Pillbugs have oval, gray bodies and measure no more than 1/2 inch long. Their armadillo-like segmented bodies have seven pairs of legs. Although pillbugs resemble insects, they are actually isopods, which are a type of crustacean. Pillbugs require moist and humid climates to survive.
On the Map
Northern State University suggests that pillbugs were first introduced to the United States from Europe in the early 1800s. Lumber trades and railroad freight in the Midwest likely helped spread the critters out to other states. Today, pillbugs are commonly found in habitats, such as mountains, deserts, grasslands, forests and marshes in most parts of the U.S..
Pillbugs prefer dark, damp and humid micro-climates. Large populations of pillbugs hide underneath mulch, leaf litter, rotting logs, stones and peeled bark. In a city setting, pillbugs inhabit spaces near a home's foundation or basement, as well as along sidewalks and in places like flower pots. Different species live in different habitats. Porcellio spinicornis, a species of woodlouse, are commonly found in city habitats, while Trachelipus rathkei, a member of the pillbug, prefer hiding under tree bark and wood piles. Although they sometimes find their way into homes, pillbugs won't survive long without moisture.
Pillbugs are nocturnal critters. When temperatures are high and the sun is shining bright, they are tucked away in damp, shaded shelters. Since pillbugs are isopods, they breathe using gills. They depend on highly humid climates to keep their gills moist, which prevents their respiratory system from drying up and rendering it defective. High humidity and moisture are also necessary to prevent dehydration. In addition to nocturnal behaviors, water loss is prevented by burrowing just beneath the soil, curling up into little balls and aggregating together in groups, which reduces evaporation.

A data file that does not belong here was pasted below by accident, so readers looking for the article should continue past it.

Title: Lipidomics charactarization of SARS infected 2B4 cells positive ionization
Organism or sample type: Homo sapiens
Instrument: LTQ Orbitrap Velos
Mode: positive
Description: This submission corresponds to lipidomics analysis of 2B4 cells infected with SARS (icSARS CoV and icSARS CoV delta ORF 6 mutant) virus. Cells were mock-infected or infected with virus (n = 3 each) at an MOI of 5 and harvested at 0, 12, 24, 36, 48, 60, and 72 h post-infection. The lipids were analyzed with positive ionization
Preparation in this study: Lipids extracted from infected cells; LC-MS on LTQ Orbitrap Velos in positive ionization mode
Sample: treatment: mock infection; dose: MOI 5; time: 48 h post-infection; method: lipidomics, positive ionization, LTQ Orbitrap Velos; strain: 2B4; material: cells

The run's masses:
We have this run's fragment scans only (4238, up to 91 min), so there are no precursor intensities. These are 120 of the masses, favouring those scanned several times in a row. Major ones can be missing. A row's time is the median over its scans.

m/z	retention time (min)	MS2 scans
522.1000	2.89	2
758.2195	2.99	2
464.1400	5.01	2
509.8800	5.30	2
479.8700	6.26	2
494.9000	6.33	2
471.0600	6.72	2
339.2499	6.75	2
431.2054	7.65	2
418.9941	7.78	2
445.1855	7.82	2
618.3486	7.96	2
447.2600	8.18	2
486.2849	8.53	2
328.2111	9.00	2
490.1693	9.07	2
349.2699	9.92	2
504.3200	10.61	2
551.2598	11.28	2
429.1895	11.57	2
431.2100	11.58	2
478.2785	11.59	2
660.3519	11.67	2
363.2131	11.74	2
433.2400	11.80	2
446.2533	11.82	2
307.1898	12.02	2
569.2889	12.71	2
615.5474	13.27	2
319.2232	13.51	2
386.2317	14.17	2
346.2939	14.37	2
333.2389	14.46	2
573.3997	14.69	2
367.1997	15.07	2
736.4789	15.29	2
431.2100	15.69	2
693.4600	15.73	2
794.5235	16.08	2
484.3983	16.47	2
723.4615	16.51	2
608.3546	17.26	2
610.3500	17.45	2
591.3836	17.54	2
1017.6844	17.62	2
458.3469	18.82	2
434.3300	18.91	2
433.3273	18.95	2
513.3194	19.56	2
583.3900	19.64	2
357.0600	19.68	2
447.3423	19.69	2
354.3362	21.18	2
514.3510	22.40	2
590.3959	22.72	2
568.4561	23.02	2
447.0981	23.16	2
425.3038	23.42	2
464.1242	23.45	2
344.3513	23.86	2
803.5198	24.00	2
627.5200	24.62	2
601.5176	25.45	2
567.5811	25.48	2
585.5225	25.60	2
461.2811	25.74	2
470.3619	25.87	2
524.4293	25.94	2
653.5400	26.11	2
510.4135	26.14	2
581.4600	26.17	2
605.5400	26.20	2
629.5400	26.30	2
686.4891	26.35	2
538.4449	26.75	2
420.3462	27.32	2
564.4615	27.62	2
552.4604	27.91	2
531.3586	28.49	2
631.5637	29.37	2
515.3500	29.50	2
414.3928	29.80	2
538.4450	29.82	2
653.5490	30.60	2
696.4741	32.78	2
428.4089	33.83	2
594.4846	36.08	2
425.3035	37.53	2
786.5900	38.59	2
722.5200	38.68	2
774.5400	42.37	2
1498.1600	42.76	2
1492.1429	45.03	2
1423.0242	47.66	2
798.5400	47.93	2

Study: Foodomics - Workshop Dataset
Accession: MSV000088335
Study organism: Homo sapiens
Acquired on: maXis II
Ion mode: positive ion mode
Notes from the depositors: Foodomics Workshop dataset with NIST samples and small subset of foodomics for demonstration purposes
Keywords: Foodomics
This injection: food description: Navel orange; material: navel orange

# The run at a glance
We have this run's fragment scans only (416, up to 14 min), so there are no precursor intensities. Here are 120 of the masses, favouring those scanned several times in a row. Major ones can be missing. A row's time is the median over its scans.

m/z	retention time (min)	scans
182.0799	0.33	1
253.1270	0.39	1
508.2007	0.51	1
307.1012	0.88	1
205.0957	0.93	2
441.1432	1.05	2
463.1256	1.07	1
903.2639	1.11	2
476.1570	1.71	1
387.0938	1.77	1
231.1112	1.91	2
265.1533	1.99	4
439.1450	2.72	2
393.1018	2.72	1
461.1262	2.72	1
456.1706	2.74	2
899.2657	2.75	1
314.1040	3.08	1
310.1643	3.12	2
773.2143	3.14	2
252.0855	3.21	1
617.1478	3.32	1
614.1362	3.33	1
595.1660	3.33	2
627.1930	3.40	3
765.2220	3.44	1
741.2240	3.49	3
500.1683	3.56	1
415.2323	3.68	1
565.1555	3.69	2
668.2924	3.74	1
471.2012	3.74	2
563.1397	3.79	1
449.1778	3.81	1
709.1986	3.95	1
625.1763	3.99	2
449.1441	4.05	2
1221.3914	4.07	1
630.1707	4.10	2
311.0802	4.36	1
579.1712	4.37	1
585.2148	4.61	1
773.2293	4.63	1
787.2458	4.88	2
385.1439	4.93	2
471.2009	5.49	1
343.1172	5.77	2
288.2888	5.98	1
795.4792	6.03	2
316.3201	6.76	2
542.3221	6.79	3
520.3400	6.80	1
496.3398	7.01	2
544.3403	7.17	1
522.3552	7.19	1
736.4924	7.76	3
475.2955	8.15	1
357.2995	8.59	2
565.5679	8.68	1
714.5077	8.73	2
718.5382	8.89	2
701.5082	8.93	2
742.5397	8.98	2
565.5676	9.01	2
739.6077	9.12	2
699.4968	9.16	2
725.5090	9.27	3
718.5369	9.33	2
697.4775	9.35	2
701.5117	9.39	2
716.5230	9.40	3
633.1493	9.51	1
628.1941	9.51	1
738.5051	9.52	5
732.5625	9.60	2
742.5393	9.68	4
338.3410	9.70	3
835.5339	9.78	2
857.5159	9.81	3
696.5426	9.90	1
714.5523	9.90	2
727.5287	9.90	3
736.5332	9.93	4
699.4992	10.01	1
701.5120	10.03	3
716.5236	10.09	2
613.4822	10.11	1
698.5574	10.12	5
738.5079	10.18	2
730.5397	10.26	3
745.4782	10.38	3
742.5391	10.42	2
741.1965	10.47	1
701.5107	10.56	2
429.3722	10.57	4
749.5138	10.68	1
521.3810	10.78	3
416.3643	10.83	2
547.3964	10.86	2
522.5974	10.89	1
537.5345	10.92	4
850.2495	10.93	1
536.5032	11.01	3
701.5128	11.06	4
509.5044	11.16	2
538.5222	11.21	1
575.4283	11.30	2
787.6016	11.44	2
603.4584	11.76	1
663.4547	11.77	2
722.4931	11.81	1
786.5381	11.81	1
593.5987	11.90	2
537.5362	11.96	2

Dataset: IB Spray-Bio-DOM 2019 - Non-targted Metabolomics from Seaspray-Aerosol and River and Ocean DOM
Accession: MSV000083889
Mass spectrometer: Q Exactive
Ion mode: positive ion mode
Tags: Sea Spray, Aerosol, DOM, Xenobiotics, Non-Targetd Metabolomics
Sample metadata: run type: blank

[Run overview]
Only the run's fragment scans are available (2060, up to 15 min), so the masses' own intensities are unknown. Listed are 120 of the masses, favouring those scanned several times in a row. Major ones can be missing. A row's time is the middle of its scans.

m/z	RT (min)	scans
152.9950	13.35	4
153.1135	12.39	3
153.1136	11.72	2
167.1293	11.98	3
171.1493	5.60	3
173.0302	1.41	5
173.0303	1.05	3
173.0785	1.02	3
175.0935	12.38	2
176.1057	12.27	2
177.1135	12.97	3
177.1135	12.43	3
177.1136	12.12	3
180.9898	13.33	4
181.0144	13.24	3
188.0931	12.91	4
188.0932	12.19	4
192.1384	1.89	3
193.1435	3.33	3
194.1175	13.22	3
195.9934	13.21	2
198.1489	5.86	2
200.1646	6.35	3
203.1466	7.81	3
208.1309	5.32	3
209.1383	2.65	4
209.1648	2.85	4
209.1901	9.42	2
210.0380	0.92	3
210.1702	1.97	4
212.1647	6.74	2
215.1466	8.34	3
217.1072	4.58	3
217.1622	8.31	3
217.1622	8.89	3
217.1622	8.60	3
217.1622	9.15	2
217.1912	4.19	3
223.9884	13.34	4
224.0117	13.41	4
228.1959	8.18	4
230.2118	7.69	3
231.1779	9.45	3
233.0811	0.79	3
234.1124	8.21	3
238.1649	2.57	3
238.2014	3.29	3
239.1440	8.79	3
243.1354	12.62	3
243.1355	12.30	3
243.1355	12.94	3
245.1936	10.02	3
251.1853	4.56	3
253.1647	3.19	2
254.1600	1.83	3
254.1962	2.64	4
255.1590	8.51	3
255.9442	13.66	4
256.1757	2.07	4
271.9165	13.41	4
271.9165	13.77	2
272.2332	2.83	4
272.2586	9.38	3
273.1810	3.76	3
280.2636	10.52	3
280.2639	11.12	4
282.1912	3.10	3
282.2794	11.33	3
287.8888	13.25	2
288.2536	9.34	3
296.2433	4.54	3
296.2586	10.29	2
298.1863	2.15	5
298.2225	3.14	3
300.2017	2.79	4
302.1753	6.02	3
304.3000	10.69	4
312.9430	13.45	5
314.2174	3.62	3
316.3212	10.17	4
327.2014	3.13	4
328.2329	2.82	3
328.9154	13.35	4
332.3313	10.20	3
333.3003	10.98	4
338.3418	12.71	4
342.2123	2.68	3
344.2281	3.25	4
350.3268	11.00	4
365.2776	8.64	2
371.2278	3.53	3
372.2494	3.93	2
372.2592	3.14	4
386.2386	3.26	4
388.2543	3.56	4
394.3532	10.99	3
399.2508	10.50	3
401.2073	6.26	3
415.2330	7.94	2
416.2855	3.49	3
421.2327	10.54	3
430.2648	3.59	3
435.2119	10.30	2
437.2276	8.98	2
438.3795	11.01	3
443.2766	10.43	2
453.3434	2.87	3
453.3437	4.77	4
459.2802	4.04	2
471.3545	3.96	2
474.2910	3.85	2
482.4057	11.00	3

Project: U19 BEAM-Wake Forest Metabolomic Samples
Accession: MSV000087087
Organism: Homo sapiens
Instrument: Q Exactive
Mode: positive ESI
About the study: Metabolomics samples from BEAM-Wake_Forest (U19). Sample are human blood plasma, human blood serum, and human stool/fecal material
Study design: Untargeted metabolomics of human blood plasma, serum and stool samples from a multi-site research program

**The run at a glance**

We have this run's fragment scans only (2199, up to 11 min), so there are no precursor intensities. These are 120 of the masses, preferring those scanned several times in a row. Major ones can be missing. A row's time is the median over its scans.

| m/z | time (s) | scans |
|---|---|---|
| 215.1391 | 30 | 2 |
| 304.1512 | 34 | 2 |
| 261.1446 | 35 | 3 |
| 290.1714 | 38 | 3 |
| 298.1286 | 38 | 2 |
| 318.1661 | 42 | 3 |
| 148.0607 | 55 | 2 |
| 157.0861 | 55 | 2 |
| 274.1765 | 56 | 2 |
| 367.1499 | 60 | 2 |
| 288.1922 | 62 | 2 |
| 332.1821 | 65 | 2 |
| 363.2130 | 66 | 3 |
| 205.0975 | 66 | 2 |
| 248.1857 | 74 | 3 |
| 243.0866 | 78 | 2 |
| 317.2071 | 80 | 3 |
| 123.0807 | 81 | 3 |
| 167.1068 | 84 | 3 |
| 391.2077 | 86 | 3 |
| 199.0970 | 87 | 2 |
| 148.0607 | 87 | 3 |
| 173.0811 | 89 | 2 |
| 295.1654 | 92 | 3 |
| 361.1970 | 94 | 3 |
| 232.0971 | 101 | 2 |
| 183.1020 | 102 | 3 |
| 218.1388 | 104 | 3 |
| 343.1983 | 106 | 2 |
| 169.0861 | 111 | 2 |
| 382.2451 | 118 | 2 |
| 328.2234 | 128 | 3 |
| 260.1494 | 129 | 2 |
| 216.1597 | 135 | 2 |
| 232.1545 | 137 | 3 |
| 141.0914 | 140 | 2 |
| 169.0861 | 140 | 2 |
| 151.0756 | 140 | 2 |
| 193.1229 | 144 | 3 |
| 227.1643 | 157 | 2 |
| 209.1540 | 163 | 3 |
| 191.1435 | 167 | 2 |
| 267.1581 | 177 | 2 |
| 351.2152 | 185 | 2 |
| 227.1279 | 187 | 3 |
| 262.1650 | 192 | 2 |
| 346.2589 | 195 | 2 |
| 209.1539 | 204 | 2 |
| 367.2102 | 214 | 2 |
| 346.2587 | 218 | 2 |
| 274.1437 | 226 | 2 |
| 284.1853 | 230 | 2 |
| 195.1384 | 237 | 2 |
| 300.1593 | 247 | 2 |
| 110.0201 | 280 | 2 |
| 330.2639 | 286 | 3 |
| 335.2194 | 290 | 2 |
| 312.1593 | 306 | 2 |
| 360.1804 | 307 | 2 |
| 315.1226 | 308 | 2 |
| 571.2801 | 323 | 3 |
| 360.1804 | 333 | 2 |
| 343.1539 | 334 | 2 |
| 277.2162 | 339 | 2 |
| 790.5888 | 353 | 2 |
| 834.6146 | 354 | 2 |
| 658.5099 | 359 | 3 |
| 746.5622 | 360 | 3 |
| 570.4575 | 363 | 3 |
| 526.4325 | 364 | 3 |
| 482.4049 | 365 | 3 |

Late Night Snack
At night, when temperatures are cooler, pillbugs leave their dark and damp hiding places to forage for food. They search for food such as decomposed grass clippings, moss, fungi and young garden plants. Although pillbugs are mainly herbivores, they sometimes scavenge for decaying animal materials if no plant matter is available.
- University of Kentucky: Sowbugs and Pillbugs
- Pacific Northwest National Laboratory: What About Pillbugs
- Northern State University: Pillbugs
- Woodland Park Zoo: Sowbug / Pillbug
- Texas A&M University: Sowbugs, Pillbugs
- University of Michigan: Armadillidium vulgare
- University of Arizona: Isopod, Pillbug, Sow Bug Information
- University of Missouri: Sowbugs, Pillbugs, Millipedes
- Saint Louis Zoo: Wood Louse
- Pillbugs; Donna Schaffer
Amanda Williams has been writing since 2009 on various writing websites and blogging since 2003. She enjoys writing about health, medicine, education and home and garden topics. Williams earned a Bachelor of Science in biology at East Stroudsburg University in May 2013. Williams is also a certified emergency medical technician.